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Seventy-two pseudosac fixations were done in all. In 16 patients, fixation was done bilaterally. In four cases, multiple bites had to be taken since the hernia size was large. In all cases, it was possible to complete the suturing even though the time taken for the procedure was more. All the patients were reviewed in the OP clinic 2 and 6 weeks post surgery and presence or absence of seroma was assessed clinically. Sonographic confirmation of seroma did not form part of this study. Clinically significant seroma was not detected in any patient and none of them had chronic groin pain or hernia recurrence.
| ¤ Discussion|| |
Seroma is a known complication of endoscopic inguinal hernia repair. Even though asymptomatic, it mimics post-operative recurrence of hernia. The serous fluid trapped in the dead space between prosthetic mesh and transversalis fascia might remain there for 3 to 6 weeks. If seroma persists even after 6 weeks, aspiration can be done but with a small risk of infection. Clinical factors associated with seroma formation include old age, large defects, extension of hernial sac into the scrotum and presence of a residual distal indirect sac.
Seroma is regarded as a natural course after endoscopic inguinal hernia repair since most of them resolve spontaneously. However, in spite of adequate reassurance, a patient may not be fully convinced when a swelling develops at the exact site of hernia. Many methods have been tried to reduce the size of post-operative seroma. These include use of pressure dressing, closed suction drain, fenestration of transversalis fascia, obliteration of dead space using catgut endoloop or fibrin glue and fixing the pseudosac to the abdominal wall or Cooper's ligament using tacks.,, Every method has its own limitation. Use of closed suction drain decreases the incidence of seroma, but it has the potential of introduction of infection and has pain related to the drain. Use of fibrin glue has actually increased the incidence of seroma.
Obliteration of pseudosac by fixing the lax transversalis fascia to the nterior abdominal wall or Cooper's ligament is the best method to prevent seroma. Fixation by tacking the pseudosac to the Cooper's ligament or anterior abdominal wall is easy but may cause chronic pain and in rare situations, osteitis pubis. The proposed method of suturing with a non-absorbable monofilament suture prevents this complication. There is no published literature regarding suturing of pseudosac to Cooper's ligament or anterior abdominal wall to prevent seroma.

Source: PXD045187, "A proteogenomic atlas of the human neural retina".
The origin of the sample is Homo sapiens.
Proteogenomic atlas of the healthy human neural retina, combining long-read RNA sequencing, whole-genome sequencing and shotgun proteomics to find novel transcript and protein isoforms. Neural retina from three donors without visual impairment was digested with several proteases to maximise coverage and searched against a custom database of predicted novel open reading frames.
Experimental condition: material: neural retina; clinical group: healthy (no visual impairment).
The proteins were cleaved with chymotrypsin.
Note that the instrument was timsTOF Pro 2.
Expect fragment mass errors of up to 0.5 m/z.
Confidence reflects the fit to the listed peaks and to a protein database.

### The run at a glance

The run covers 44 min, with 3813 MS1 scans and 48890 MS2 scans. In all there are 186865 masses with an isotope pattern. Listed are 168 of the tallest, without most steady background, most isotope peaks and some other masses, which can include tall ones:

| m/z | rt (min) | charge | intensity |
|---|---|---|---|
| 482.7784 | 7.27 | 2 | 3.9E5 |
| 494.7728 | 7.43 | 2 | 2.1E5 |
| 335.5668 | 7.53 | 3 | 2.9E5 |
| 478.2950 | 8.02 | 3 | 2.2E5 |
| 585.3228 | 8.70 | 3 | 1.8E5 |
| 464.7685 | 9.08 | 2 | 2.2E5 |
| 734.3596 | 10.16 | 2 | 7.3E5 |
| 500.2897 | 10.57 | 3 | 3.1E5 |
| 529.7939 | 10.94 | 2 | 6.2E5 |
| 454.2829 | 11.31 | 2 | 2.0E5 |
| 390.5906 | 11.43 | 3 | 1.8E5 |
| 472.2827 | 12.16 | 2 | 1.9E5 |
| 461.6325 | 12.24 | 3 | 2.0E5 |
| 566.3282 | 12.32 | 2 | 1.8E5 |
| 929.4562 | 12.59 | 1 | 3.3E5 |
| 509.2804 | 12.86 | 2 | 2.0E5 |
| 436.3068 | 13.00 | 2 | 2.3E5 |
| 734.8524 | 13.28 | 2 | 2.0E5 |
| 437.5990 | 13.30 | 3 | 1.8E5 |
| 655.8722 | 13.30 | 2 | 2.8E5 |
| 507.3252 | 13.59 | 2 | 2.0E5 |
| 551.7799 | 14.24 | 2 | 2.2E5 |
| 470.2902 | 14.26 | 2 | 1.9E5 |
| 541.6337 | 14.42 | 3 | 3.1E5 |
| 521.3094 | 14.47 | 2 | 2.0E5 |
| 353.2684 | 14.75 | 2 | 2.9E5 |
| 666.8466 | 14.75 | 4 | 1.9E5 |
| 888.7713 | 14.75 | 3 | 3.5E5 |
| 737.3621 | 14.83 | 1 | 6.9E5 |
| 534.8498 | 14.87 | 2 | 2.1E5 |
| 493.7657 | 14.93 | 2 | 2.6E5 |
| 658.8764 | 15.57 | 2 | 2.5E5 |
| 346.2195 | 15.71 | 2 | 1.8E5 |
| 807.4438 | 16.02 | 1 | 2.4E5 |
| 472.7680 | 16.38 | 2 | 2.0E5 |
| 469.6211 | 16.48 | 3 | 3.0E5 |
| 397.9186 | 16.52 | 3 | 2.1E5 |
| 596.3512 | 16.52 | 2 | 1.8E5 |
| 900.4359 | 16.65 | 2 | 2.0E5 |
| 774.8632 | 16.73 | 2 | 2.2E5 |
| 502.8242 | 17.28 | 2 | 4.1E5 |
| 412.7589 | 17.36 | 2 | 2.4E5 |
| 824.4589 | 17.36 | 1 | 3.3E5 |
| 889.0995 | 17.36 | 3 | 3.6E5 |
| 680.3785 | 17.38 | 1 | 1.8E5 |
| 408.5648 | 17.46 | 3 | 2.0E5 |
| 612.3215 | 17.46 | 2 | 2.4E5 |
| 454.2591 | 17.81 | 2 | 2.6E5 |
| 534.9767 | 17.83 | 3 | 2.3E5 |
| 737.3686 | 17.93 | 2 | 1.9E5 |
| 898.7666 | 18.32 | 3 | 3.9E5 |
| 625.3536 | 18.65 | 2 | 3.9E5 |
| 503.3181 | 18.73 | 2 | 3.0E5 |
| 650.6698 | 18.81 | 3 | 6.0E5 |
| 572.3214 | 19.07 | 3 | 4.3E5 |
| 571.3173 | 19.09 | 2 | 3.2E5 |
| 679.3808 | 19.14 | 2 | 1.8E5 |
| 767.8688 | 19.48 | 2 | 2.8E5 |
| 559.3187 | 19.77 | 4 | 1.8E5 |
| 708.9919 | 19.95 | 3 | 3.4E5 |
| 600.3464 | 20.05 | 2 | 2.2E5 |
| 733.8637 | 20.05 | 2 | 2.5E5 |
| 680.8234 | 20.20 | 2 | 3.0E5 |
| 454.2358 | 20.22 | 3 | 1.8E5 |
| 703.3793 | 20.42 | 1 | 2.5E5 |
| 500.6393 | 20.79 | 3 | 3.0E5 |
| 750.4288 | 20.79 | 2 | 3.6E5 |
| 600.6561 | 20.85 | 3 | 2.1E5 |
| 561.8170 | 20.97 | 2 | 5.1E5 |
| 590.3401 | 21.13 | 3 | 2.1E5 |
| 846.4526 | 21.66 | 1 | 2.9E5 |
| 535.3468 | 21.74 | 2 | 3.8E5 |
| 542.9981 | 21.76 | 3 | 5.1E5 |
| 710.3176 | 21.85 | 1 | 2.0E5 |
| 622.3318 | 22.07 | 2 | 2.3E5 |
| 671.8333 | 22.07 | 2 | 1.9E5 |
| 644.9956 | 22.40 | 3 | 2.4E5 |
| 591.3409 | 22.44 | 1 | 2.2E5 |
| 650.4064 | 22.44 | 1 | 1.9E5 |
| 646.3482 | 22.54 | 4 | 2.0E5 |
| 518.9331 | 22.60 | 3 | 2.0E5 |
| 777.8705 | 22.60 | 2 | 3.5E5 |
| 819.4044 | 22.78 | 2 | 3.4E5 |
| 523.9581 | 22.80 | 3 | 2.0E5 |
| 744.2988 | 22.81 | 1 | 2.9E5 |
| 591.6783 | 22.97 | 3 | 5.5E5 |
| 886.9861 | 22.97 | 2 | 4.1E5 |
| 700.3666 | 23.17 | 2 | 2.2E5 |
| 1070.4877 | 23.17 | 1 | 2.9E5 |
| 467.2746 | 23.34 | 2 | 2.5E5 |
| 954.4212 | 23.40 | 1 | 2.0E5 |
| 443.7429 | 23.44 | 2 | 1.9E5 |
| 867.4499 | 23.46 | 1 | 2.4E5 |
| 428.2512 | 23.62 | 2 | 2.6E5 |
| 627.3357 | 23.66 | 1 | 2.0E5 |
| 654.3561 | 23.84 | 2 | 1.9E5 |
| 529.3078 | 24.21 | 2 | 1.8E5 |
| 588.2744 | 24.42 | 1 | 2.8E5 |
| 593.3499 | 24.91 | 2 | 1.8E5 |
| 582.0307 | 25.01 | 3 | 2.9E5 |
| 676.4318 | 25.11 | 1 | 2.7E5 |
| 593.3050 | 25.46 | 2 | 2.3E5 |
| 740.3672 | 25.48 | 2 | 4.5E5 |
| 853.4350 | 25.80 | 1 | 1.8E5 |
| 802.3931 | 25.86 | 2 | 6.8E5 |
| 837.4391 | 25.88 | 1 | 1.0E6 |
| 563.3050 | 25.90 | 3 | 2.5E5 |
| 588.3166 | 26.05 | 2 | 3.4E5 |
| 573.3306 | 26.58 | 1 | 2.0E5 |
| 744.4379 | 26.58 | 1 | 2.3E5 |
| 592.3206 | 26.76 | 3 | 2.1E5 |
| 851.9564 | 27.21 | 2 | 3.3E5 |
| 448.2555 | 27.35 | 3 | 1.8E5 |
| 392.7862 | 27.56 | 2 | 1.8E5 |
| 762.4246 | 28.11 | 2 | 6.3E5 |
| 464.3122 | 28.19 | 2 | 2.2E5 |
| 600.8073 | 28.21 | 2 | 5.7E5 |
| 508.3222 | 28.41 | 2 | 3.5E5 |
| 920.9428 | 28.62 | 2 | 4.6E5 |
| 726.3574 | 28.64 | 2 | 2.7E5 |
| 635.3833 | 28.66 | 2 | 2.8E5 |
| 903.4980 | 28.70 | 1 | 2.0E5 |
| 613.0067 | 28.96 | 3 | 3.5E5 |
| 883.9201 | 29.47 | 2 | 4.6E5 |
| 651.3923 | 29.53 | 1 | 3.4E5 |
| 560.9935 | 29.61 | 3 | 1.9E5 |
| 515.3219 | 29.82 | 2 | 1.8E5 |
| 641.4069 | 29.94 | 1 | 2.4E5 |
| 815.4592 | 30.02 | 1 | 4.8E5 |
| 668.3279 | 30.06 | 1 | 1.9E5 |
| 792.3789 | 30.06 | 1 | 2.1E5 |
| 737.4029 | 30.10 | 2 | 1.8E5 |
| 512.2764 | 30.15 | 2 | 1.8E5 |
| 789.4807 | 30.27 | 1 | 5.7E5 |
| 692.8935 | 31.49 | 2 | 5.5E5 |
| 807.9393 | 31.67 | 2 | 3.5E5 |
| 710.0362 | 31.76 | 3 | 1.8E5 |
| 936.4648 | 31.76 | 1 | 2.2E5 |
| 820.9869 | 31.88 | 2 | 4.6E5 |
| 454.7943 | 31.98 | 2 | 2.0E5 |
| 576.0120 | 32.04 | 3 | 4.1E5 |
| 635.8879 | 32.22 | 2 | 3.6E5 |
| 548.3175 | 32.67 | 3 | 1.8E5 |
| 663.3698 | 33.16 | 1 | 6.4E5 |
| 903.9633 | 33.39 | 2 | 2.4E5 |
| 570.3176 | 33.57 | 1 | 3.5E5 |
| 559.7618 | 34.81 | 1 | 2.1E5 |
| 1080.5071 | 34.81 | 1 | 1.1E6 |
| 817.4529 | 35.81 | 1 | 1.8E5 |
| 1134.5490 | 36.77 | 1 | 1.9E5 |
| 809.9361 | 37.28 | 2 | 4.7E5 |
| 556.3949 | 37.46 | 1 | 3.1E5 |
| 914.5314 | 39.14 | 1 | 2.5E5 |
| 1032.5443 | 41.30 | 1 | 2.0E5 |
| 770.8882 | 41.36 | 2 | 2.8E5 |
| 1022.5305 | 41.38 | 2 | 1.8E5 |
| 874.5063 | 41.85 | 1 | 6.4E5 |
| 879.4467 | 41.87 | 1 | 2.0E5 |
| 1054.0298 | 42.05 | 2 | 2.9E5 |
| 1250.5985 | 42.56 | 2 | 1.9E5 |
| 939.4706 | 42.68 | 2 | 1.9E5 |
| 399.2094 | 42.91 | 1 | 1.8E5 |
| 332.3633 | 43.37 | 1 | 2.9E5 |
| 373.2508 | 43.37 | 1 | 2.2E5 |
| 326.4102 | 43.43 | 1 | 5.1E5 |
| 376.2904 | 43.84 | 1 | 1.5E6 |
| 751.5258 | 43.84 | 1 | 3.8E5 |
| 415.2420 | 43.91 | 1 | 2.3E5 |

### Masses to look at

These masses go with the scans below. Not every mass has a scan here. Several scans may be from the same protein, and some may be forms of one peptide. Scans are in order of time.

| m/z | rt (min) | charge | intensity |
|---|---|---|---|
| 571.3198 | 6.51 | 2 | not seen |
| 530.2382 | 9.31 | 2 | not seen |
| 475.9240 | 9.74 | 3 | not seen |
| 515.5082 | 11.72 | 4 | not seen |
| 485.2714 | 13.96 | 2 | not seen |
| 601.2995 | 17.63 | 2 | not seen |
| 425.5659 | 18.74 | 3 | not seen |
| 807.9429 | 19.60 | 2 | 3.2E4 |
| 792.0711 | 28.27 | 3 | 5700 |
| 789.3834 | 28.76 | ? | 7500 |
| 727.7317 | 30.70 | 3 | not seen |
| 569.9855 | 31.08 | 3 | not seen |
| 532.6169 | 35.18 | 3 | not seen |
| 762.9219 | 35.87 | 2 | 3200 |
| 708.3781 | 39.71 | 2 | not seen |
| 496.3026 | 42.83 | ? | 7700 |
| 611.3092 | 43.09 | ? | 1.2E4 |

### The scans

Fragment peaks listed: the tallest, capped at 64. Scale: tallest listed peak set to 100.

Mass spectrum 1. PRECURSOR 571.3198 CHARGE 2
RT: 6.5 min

The port position and the suturing skill of the surgeon are important:
- Those who perform bilateral TEP repair through three midline ports can use an additional right midclavicular line port for suturing. This technique can be used both in TEP and ttransabdominal pre peritoneal mesh hernioplasty
- The presence of abnormal blood vessels (corona mortis) crossing the Cooper's ligament should be kept in mind while suturing in this area
- The suturing technique – figure of eight – is essential for fixing the sac; a simple suture might not be adequate
- The use of barbed non-absorbable suture can eliminate the burden of tying the knot
- This suturing technique can be particularly beneficial in robotic inguinal hernia repair where suturing is less technically demanding.
| ¤ Conclusion|| |
Primary prevention of seroma in laparoscopic and robotic inguinal hernia repair by fixing the lax pseudosac to the Cooper's ligament using non-absorbable suture is a cheap and reliable method which overcomes the risk of chronic groin pain associated with the use of metal tracks for fixation. However, it is time-consuming and requires good suturing skills. Further studies with a large number of subjects are required to confirm the advantage over existing methods.
Financial support and sponsorship
Conflicts of interest
There are no conflicts of interest.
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[Figure 1], [Figure 2], [Figure 3], [Figure 4]